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samman1994

US vs. International PhD Programs

Question

Hello everyone,

I am looking to apply for my PhD in Biochemistry soon and I had a general question regarding international schools. I am currently located in the US, and have gone to school here my whole life. Now that I am done with my BS, I'm looking at potentially going to schools outside of the US (preferably start at English speaking countries like Canada, Australia, or the UK). However, I have no information to how schools abroad work vs. the US, or how other schools in non-english speaking countries work (I wouldn't be opposed to going for a PhD at say China or Japan, or even some European countries too). Is the application process different? Do I need additional testing outside the GRE (i.e. I know international students that want to come to the US need to take the TOEFL)? Can I do a PhD program abroad if I do not speak the national language of the country? How does it work financially (I know US pays PhD students a stipend, is that the case outside the US? Any answers from anyone who has done Masters or PhD work abroad would be appreciated, thank you! 

Edit: Also, if anyone has reccomendations to specific countries to look for or avoid that would be nice too (i.e. I know Japan has a great protein Biochemistry program, but focus in most Middle Eastern countries is Synthetic Chemistry and not Biochemistry). 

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4 answers to this question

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Currently, I'm studying abroad in Berlin in an M.A. program. I would highly suggest looking at universities in Germany. A lot of natural science programs are primarily in English, there is no tuition fee (usually a semester fee for public transport and such), a lot of Germans speak fairly decent English, and it is a great place to visit the rest of Europe. The one catch is that you cannot really work in the EU as a student which means you have to rely on a scholarship or savings.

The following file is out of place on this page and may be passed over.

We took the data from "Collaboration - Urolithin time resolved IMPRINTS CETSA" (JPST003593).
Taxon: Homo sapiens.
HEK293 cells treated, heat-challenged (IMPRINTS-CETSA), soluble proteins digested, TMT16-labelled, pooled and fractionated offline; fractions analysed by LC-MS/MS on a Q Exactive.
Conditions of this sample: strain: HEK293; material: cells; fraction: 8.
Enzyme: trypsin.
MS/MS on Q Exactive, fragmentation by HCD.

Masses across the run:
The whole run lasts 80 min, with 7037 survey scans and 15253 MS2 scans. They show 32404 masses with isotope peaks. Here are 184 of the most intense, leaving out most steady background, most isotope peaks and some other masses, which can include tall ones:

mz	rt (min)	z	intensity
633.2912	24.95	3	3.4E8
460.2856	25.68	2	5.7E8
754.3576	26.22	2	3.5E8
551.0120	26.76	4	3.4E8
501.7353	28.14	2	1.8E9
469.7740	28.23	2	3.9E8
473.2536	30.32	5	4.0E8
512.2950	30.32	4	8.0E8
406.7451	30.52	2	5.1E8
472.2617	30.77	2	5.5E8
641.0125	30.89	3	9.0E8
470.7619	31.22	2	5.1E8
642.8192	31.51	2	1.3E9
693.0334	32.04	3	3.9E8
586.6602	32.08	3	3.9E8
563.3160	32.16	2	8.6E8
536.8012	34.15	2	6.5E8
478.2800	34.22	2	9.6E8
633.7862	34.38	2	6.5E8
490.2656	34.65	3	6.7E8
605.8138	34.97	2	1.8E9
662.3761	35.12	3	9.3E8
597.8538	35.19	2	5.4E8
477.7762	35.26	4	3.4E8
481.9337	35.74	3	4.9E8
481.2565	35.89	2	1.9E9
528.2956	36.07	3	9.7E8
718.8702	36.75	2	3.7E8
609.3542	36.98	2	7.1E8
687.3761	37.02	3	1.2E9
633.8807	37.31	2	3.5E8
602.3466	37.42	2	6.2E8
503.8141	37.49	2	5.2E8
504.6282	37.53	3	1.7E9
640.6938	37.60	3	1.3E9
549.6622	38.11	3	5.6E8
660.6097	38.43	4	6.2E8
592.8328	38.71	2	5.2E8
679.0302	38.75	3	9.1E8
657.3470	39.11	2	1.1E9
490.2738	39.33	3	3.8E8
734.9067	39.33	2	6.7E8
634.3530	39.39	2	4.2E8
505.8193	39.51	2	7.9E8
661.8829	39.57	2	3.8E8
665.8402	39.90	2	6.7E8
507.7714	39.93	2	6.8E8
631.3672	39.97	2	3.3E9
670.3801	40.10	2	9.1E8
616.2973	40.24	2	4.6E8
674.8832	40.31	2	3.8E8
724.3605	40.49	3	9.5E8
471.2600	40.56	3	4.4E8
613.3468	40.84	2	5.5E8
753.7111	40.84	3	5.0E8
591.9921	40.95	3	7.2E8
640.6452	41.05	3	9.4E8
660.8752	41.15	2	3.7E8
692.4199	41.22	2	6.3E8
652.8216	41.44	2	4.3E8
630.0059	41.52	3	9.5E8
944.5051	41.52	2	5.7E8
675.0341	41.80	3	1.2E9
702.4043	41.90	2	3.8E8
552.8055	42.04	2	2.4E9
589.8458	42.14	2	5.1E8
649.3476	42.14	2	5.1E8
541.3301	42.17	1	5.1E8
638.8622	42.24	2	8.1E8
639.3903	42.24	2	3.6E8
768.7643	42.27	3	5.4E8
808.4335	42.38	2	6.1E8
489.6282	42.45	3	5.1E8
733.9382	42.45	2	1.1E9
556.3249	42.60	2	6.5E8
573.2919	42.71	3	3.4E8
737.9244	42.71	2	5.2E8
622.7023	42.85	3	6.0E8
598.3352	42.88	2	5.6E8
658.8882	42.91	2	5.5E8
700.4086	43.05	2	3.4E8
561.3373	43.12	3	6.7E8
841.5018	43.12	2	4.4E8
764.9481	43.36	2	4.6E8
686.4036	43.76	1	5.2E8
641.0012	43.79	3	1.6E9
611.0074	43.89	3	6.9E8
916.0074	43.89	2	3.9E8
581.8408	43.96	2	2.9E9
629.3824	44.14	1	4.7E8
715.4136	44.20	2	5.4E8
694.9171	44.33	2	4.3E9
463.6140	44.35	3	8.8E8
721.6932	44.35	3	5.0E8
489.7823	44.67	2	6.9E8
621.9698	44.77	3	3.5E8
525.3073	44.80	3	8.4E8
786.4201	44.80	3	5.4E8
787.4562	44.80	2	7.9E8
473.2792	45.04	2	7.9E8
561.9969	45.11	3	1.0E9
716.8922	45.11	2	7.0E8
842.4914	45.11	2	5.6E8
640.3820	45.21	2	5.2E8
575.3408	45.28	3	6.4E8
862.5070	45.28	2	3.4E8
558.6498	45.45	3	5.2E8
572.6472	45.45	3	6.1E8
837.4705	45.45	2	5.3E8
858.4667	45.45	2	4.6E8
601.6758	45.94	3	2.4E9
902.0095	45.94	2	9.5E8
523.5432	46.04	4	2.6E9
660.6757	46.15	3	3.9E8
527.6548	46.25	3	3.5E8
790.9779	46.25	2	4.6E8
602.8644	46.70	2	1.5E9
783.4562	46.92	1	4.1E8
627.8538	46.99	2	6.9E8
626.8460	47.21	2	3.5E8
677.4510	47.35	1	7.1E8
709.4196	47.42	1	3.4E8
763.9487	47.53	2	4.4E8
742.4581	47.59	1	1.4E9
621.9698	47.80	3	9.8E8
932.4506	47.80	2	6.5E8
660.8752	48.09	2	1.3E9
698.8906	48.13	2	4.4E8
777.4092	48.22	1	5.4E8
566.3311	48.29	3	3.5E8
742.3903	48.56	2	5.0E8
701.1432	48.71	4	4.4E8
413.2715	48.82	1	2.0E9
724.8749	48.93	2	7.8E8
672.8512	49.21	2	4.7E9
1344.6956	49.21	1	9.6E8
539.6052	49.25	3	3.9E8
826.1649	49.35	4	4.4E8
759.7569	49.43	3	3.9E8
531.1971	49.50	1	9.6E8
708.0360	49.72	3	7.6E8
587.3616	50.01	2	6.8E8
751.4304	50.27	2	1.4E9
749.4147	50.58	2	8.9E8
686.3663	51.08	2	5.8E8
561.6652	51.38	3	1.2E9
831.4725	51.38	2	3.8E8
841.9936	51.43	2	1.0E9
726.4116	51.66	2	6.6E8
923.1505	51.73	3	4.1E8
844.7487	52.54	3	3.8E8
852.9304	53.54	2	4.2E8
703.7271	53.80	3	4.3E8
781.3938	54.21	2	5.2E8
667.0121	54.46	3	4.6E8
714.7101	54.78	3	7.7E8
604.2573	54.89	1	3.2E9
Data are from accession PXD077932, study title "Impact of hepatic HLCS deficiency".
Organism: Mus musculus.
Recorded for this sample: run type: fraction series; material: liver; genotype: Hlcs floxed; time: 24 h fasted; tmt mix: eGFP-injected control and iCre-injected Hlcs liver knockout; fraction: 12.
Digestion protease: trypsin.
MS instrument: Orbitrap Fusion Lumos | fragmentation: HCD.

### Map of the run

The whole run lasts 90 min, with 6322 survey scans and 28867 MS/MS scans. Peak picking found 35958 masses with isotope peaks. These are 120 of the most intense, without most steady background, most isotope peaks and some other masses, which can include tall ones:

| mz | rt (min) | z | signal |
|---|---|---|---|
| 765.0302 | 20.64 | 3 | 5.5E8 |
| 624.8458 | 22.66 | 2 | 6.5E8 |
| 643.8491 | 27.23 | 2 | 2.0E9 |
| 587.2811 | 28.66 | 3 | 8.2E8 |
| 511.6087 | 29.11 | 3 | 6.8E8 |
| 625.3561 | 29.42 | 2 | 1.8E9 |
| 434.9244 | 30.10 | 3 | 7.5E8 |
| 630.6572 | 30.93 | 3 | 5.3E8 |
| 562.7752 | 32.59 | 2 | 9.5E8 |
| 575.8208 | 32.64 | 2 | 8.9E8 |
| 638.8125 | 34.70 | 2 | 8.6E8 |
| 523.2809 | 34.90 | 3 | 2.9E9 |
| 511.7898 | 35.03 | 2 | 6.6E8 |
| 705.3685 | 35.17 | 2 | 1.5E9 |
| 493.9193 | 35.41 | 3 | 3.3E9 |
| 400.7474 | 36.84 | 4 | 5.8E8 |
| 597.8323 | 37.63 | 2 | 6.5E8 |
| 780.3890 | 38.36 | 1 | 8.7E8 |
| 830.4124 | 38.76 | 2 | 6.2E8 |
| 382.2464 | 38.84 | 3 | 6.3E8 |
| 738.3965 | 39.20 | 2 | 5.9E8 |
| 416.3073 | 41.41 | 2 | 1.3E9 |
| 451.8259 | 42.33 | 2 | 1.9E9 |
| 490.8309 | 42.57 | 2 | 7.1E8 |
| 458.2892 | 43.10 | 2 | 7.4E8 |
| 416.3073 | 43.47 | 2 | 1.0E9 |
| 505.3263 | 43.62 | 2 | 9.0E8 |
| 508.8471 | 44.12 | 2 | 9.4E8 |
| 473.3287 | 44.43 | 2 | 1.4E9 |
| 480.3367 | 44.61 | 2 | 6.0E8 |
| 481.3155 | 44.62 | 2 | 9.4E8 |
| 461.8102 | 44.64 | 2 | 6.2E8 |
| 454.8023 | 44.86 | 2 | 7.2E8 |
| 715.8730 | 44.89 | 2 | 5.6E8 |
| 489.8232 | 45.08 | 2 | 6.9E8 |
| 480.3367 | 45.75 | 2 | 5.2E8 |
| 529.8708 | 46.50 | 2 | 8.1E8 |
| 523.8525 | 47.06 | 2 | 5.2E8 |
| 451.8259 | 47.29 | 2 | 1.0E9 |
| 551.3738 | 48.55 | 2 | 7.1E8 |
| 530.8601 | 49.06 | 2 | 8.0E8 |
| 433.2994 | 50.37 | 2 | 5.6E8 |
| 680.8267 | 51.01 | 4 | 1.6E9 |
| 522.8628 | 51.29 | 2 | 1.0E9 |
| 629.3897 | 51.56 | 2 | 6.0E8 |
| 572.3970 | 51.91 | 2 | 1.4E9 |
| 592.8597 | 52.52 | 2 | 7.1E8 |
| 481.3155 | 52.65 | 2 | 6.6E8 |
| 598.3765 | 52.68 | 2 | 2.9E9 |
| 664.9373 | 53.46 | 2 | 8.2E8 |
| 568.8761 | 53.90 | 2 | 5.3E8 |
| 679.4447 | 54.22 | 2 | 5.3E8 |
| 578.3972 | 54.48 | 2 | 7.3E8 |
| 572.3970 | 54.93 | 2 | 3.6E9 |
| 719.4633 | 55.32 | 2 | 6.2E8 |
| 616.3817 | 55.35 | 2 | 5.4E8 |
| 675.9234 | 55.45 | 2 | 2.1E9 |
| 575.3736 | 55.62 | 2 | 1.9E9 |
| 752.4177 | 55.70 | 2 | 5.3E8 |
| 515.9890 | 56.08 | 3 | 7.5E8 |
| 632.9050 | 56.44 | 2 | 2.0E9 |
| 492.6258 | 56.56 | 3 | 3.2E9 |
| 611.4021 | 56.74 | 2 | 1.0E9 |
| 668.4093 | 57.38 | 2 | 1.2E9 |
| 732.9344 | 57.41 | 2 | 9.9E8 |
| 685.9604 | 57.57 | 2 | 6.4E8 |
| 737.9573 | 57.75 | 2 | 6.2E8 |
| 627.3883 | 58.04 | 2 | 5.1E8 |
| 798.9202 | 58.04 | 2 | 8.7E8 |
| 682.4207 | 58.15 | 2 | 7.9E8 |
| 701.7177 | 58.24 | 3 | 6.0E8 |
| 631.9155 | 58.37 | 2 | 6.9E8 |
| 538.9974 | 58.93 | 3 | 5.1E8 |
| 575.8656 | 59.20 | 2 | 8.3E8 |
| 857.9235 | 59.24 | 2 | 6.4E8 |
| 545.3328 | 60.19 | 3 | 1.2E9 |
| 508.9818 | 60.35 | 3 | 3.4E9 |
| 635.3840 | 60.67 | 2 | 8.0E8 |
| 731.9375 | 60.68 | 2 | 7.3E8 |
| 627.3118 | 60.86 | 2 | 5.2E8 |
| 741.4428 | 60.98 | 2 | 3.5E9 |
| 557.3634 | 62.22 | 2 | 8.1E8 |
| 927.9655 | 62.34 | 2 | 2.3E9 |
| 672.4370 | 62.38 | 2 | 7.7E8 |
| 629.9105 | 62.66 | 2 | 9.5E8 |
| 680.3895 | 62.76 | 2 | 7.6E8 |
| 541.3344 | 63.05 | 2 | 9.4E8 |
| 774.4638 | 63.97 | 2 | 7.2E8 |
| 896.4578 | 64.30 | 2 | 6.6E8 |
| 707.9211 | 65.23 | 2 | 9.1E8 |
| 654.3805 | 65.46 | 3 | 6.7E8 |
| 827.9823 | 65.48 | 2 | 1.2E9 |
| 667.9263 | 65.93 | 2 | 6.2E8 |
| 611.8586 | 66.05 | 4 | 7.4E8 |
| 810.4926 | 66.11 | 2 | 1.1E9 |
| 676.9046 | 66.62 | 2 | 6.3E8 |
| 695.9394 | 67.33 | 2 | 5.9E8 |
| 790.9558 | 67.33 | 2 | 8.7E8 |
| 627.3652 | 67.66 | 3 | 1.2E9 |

As for the application process, it is fairly similar to the USA. Normally, you need a SOP, written reference letters, transcripts, and usually a special item that is dedicated to your field of study (for me it was a writing sample). The language aspect depends on the program. Some programs will require some sort of knowledge in the national language. However, if the program is primarily in English, then you will need to prove English competency which would not be an issue.

The one big difference between the American system and European system is the combined M.A. and PhD. In Europe, most PhD programs require a Master's degree before you can apply. The system is a bit split here. Therefore, I would look at M.A. programs solely and test the waters abroad that way. Jumping straight into a PhD, in Europe, requires you to be personally able to complete PhD work within 3 years (some programs are 4 years).

From my personal experience, I'm glad I went the M.A. then PhD route because it allowed me to travel Europe, become almost fluent in one language and start a second one, study in my specialization region, and allow me to develop my ideas for my PhD more thoroughly. It was a bit daunting and intimidating my first month in Germany, but after a little while you will get the hang of it and become acquainted with your colleagues. In all, a move abroad for a graduate degree will be challenging, but after a couple months you will find it very rewarding and helpful within your development as an academic.